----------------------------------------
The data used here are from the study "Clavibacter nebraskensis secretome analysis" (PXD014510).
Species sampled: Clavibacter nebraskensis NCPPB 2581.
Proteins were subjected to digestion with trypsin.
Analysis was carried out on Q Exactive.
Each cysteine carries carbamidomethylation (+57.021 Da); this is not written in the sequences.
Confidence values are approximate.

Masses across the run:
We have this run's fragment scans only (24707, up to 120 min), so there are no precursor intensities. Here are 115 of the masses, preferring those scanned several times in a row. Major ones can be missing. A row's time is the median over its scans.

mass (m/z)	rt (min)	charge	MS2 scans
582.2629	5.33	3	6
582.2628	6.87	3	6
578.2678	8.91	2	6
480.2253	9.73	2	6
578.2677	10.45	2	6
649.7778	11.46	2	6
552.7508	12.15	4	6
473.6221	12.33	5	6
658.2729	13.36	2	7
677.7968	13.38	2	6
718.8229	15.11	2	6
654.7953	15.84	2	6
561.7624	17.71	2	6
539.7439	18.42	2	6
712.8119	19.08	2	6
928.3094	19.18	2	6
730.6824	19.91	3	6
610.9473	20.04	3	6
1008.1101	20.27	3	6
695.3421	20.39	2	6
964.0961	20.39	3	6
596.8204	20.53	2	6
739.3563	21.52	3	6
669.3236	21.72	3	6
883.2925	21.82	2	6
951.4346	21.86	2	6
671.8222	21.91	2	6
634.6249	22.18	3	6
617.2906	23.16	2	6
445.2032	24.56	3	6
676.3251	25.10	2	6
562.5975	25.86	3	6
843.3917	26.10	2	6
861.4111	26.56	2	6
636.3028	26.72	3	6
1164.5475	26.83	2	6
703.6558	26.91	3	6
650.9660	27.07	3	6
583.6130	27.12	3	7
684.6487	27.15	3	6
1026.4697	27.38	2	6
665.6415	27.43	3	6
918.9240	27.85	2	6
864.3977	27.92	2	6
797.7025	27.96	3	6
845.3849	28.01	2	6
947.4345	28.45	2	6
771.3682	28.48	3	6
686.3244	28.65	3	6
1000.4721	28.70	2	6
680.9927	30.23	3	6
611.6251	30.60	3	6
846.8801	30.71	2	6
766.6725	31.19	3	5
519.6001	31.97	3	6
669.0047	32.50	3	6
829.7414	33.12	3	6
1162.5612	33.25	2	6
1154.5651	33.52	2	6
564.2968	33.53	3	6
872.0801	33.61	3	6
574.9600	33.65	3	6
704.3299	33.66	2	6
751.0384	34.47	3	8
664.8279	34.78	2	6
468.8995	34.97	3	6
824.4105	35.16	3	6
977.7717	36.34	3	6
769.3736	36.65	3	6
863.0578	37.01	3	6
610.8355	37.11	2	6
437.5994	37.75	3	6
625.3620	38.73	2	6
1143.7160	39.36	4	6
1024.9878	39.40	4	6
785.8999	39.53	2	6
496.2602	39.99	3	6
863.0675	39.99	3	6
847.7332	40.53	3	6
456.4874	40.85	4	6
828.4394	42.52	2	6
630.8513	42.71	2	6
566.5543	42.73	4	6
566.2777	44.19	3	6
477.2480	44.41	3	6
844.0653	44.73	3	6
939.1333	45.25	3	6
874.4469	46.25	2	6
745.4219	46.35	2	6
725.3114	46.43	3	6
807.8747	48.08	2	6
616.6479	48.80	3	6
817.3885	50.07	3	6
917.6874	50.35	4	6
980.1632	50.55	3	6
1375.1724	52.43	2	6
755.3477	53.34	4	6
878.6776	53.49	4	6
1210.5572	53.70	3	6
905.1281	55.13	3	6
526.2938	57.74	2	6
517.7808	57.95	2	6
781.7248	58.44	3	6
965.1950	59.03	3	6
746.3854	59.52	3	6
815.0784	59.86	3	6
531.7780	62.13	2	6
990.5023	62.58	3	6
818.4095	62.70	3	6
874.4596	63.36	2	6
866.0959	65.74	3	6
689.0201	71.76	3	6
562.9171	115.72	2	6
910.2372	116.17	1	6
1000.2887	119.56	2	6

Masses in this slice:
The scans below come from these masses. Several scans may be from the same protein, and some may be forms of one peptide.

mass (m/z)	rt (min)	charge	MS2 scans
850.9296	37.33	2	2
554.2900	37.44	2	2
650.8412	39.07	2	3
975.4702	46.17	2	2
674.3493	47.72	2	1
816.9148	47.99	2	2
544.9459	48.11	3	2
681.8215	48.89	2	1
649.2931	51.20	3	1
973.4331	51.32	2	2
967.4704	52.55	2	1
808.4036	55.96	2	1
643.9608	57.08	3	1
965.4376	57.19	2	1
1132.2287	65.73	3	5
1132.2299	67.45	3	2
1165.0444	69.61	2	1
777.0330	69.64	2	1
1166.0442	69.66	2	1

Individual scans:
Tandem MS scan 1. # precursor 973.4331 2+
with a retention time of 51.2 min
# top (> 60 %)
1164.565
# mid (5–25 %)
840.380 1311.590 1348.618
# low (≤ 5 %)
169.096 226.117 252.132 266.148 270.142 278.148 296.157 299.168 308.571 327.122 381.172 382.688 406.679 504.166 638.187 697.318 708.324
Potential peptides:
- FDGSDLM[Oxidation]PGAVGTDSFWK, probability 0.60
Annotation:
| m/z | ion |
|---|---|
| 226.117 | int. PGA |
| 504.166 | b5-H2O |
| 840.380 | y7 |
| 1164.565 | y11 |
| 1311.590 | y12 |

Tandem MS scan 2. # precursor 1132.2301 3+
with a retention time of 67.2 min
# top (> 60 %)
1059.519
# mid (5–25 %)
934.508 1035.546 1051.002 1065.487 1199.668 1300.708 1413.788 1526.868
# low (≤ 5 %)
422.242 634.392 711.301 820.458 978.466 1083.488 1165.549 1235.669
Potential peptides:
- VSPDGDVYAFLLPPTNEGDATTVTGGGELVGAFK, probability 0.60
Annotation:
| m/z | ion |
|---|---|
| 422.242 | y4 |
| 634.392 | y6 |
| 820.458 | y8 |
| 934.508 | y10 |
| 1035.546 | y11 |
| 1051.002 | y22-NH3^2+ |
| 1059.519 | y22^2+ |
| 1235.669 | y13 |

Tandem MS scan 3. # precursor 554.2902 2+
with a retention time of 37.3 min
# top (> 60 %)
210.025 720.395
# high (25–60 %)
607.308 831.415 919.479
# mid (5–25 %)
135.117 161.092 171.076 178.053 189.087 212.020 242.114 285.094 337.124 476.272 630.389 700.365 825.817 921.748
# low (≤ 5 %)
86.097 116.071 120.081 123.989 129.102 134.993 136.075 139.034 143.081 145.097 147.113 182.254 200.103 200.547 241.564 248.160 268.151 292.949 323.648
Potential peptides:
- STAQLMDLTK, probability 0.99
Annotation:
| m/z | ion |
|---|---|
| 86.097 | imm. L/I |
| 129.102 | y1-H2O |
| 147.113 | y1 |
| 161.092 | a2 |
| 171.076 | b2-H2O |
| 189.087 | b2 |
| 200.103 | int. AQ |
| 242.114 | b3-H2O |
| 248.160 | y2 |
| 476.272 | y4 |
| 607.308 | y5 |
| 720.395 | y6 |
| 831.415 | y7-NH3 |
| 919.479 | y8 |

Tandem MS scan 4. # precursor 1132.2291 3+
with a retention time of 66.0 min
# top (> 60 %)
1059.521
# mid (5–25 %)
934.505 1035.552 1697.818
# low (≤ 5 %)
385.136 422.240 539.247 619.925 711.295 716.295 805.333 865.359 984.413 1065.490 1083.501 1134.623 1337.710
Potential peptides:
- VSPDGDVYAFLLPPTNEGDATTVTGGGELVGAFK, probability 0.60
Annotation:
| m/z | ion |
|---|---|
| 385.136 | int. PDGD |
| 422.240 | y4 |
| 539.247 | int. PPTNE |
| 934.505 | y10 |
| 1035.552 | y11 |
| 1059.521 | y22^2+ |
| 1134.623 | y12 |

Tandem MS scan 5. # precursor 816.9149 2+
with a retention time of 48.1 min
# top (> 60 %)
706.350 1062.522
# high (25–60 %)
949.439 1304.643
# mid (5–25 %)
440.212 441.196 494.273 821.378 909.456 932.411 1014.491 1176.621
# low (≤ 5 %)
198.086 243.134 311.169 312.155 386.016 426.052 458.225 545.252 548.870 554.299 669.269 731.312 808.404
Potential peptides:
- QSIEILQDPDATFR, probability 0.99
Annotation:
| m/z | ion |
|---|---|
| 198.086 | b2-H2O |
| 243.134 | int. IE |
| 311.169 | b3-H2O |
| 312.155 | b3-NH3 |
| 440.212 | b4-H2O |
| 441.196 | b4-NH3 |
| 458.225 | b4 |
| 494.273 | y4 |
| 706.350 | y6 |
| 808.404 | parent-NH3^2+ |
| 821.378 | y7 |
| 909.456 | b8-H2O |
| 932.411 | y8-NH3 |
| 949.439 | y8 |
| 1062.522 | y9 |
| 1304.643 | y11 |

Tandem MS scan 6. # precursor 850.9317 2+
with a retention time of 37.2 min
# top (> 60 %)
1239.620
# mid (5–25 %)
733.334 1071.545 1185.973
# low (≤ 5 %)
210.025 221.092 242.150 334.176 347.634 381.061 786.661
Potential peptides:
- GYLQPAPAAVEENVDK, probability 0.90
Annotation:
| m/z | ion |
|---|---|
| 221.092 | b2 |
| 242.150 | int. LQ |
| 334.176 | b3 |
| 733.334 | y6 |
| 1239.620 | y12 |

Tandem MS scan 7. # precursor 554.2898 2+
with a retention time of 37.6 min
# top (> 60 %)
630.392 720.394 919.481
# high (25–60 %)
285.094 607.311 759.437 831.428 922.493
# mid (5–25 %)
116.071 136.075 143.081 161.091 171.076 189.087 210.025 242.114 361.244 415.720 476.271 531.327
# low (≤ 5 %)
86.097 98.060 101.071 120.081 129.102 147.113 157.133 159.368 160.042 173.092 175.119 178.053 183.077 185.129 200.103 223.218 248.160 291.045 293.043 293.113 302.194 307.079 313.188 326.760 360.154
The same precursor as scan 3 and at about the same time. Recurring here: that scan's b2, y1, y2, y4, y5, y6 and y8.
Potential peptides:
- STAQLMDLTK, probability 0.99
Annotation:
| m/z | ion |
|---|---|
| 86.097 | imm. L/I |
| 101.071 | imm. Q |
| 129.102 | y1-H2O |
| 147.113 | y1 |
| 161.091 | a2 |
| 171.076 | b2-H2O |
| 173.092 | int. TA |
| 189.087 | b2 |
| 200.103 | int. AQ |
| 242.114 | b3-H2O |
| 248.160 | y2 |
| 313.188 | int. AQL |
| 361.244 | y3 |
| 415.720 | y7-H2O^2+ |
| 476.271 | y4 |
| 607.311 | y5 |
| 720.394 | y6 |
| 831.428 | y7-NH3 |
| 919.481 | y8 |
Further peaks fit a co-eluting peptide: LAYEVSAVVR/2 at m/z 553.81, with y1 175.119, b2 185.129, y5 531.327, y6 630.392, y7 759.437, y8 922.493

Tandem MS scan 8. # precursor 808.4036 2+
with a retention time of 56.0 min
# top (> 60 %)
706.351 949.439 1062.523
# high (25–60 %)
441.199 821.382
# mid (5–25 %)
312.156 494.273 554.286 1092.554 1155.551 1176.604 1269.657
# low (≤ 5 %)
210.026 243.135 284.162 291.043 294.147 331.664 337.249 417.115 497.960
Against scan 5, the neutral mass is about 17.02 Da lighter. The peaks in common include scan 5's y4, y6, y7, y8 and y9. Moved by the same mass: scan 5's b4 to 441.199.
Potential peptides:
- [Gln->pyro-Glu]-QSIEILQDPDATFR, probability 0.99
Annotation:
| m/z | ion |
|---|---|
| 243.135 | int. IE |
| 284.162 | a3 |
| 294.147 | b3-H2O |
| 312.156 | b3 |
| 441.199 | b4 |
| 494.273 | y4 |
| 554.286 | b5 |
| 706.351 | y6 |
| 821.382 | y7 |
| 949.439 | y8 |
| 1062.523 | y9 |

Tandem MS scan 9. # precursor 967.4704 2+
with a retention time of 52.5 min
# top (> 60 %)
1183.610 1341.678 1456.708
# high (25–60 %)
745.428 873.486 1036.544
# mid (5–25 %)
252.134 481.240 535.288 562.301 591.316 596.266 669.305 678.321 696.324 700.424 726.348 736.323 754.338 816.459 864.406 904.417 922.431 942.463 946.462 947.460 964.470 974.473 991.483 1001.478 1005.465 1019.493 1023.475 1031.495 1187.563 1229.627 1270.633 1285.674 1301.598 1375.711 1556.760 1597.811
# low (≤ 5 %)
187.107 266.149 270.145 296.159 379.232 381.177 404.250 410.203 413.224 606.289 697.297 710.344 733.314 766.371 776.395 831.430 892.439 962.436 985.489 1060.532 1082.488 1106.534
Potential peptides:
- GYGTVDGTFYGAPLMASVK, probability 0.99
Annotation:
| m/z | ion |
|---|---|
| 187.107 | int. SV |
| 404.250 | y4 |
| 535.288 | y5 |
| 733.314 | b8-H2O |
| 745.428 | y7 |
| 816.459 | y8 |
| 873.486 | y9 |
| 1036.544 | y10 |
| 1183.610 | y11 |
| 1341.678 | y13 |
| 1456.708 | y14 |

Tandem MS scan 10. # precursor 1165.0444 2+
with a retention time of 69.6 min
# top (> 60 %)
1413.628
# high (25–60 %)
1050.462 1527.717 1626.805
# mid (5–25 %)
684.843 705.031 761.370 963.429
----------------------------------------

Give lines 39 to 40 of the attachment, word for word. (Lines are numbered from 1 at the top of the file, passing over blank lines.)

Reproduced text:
445.2032	24.56	3	6
676.3251	25.10	2	6